Windows To Go
After experiencing it first hand, I can only say that Windows To Go feels like magic. The potential uses are truly overwhelming. Read on to learn why.
Windows To Go allows you to capture a fully configured Windows environment on a USB stick and use it to boot on any host. This is not just booting Windows from USB – which was theoretically possible before – this is about specializing the image for each host you boot from it. It’s about taking your operating system on the go.
Some of the enterprise scenarios this enables are downright incredible. Think about a corporate employee being able to take home his work system and pick up exactly where he started. Imagine a police officer booting the police car PC off a personalized Windows USB stick. Consider a software consultant who doesn’t have to bring in his laptop to the client or to a classroom or to a shared machine.
Consider also the consumer scenarios. You could come into an Internet café with “your own Windows” and leave no trace of your activity on the shared host. You could come over to your parents over the weekend carrying only a USB stick.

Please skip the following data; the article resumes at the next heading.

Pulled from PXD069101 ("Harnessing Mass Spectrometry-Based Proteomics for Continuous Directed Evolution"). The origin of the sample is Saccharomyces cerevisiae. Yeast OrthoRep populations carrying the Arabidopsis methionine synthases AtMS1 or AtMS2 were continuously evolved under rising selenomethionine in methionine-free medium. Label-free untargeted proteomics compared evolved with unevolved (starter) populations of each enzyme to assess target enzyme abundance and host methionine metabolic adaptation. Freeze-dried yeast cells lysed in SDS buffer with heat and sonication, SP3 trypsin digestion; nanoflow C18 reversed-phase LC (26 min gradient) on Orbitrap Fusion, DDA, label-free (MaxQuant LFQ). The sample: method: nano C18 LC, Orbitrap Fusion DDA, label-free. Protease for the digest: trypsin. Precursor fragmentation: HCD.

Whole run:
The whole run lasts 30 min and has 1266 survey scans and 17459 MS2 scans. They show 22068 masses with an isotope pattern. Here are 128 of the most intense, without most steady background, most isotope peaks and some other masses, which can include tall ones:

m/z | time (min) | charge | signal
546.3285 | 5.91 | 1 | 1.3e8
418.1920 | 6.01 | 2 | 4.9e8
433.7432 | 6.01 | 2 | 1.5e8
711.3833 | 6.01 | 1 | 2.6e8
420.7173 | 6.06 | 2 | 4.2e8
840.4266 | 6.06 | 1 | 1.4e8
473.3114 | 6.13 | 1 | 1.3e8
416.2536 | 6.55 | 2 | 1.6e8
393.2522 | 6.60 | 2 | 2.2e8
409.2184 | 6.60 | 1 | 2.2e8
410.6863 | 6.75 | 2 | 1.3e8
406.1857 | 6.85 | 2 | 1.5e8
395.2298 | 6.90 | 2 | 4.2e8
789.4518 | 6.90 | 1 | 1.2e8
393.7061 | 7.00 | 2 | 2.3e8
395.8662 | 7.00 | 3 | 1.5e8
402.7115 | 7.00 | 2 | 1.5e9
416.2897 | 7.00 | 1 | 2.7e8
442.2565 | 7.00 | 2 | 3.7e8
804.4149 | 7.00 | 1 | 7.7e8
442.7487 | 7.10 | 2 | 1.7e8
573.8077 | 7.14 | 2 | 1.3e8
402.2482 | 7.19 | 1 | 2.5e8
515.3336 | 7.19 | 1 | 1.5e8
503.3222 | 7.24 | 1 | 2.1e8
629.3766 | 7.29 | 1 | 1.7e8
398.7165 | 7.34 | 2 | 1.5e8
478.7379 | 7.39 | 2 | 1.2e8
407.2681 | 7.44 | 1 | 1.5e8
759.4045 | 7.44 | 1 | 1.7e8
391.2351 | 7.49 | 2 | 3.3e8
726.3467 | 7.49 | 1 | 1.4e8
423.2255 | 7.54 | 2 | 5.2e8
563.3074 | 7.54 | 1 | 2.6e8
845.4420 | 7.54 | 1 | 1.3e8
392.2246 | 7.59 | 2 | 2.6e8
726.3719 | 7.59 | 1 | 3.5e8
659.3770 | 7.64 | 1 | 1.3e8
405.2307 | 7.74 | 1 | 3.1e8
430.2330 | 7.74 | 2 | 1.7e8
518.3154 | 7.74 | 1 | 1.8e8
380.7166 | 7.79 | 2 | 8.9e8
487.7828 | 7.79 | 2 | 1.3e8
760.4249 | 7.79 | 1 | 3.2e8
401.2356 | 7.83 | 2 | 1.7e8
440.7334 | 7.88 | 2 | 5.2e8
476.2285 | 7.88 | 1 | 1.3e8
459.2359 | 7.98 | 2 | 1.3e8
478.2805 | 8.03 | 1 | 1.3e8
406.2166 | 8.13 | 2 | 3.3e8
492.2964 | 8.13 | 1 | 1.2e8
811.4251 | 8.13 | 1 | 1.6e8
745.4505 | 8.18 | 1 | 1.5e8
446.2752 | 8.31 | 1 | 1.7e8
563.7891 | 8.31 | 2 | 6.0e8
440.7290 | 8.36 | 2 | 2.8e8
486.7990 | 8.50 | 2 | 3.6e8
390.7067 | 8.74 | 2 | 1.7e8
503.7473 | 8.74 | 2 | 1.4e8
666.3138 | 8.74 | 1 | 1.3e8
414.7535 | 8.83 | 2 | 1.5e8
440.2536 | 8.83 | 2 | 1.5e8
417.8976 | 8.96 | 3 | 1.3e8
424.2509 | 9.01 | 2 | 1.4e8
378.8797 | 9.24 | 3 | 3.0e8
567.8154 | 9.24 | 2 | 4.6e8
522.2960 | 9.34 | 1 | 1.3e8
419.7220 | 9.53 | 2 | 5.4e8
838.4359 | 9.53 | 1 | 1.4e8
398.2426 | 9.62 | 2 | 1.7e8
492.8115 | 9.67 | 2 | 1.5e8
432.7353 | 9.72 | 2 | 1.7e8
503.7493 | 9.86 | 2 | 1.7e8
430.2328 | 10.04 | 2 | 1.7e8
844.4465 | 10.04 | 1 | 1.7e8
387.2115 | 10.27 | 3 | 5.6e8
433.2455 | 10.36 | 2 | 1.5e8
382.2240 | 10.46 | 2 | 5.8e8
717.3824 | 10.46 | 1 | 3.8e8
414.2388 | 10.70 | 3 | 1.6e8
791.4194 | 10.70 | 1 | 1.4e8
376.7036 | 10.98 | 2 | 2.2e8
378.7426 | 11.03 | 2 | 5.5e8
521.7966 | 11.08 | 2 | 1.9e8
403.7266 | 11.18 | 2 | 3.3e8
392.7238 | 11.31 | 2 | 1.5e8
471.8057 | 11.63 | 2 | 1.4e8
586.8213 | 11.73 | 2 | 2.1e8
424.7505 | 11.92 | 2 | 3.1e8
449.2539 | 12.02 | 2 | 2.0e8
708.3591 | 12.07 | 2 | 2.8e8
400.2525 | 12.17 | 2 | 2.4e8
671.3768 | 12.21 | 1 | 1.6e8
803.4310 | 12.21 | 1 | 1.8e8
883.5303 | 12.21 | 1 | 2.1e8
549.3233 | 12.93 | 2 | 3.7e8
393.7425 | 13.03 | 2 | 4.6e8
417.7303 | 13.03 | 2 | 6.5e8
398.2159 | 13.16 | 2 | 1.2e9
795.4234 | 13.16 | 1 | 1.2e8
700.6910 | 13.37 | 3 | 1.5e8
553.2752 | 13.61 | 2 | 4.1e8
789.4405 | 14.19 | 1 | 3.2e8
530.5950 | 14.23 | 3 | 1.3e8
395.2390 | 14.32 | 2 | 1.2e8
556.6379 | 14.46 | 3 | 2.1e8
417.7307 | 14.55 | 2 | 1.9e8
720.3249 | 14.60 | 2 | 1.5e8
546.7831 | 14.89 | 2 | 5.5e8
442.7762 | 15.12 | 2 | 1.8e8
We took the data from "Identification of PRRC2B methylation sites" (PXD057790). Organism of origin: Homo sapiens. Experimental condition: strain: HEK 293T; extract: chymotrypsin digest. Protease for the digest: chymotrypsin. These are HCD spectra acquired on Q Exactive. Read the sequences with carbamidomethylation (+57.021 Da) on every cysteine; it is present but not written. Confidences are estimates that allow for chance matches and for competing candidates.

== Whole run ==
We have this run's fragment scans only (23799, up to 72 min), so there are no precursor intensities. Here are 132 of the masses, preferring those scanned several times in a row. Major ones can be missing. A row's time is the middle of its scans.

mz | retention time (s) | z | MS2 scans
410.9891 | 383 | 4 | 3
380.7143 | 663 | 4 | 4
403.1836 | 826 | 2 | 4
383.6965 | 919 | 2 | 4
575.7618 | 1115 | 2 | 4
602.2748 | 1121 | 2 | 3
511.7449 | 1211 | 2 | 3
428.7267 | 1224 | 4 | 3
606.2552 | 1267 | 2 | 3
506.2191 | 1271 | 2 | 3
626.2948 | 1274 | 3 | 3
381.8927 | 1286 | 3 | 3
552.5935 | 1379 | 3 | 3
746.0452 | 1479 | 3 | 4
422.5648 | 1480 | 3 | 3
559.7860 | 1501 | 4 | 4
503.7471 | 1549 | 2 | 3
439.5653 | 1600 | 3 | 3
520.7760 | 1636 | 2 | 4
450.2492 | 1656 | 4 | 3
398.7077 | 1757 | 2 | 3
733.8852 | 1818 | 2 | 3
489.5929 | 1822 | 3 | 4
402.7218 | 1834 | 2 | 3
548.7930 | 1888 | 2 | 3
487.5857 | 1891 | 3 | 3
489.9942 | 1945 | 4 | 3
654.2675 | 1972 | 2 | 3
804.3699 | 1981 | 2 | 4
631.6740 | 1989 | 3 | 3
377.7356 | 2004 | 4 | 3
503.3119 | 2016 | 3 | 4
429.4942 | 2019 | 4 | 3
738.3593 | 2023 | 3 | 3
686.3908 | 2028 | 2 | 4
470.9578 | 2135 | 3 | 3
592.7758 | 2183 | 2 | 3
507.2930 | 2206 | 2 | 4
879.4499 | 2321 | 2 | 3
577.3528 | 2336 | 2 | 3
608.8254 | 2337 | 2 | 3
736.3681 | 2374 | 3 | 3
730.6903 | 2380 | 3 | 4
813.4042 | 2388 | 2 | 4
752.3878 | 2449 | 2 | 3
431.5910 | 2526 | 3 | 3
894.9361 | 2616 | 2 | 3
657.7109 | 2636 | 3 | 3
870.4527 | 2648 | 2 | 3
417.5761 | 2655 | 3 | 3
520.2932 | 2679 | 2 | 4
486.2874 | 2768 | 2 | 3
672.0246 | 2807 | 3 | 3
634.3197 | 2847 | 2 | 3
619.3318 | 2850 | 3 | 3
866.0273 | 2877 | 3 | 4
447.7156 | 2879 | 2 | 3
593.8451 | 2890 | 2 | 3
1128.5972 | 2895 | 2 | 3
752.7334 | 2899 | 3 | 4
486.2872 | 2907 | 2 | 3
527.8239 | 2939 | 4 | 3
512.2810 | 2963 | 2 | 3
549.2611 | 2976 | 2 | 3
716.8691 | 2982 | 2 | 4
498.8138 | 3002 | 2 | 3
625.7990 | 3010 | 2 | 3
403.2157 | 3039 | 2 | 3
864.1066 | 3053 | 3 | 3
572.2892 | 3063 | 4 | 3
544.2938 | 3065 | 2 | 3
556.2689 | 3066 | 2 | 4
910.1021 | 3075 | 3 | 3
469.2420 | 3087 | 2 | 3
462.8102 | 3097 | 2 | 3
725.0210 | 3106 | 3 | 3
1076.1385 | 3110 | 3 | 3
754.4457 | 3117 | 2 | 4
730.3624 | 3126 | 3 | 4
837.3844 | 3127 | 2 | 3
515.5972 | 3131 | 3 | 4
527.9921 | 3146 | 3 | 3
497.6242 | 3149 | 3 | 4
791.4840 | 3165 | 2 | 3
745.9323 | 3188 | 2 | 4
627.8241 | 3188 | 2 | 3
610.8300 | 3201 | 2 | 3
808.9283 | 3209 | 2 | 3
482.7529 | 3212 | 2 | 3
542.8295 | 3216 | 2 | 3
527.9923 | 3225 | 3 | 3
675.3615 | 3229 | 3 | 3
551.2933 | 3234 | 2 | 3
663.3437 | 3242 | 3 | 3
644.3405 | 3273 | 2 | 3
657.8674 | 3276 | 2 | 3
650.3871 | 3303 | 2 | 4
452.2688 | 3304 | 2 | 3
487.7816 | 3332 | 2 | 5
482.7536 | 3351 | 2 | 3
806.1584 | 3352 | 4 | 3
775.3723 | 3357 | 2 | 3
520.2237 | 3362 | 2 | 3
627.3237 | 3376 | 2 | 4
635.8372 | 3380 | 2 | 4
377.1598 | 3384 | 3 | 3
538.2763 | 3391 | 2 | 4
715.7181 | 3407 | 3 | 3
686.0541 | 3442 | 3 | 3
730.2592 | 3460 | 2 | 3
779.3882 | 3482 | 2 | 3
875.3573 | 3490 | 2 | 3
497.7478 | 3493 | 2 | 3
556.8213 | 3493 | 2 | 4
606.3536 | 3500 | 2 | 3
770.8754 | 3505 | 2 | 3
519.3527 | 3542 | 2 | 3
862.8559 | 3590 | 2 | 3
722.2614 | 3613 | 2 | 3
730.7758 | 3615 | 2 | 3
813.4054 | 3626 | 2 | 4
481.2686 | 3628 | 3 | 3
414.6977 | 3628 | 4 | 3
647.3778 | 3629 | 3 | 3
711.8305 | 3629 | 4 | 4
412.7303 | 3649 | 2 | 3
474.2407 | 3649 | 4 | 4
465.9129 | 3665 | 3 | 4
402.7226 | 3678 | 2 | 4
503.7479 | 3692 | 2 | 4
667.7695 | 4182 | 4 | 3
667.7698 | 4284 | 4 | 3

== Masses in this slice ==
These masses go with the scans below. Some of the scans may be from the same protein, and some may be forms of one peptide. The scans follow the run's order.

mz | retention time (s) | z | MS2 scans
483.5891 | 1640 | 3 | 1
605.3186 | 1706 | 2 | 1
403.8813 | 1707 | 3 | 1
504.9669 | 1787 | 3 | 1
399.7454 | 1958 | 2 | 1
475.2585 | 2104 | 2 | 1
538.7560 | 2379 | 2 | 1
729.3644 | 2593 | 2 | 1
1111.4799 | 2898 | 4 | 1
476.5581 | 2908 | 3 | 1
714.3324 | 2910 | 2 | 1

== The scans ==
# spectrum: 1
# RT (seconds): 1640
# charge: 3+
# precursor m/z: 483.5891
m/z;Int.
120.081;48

Windows To Go works off standard USB sticks, and can support USB 2.0 and USB 3.0 drives. During first boot on any system, the image from the stick is specialized for the specific hardware – and then remembered for future use. (This specialization process took just under 2 minutes on my MacBook Air.)
Another awesome feature is what happens when the boot drive is surprise-removed, say yanked out when you accidentally misplace your laptop. When this happens, the kernel freezes the display and you have 60 seconds to plug the drive back in. After you do that, you can continue working normally. (I wish the screen could read something like “Boot drive disconnected. You should reconnect it immediately.” – but it is apparently very difficult to implement.)
Surprise removal and reconnection of Windows 8 To Go USB stick from MacBook Air
As you may have guessed, everyone who attended Steve Silberberg’s session on Windows To Go got a Kingston USB 3.0 32GB drive with Windows 8 To Go:
Ten minutes later it was plugged into my MacBook Air and “specializing” for its hardware. Alex was so kind to video this for me:
MacBook Air booting from Windows 8 To Go USB stick
Fifteen minutes later I was logged onto Windows 8 with my Live ID and enjoying all the settings (including my login tile picture!) I configured previously on my Samsung tablet.
This is one of these unique experiences with a computing technology that leaves you with your mouth gaped. This is magic.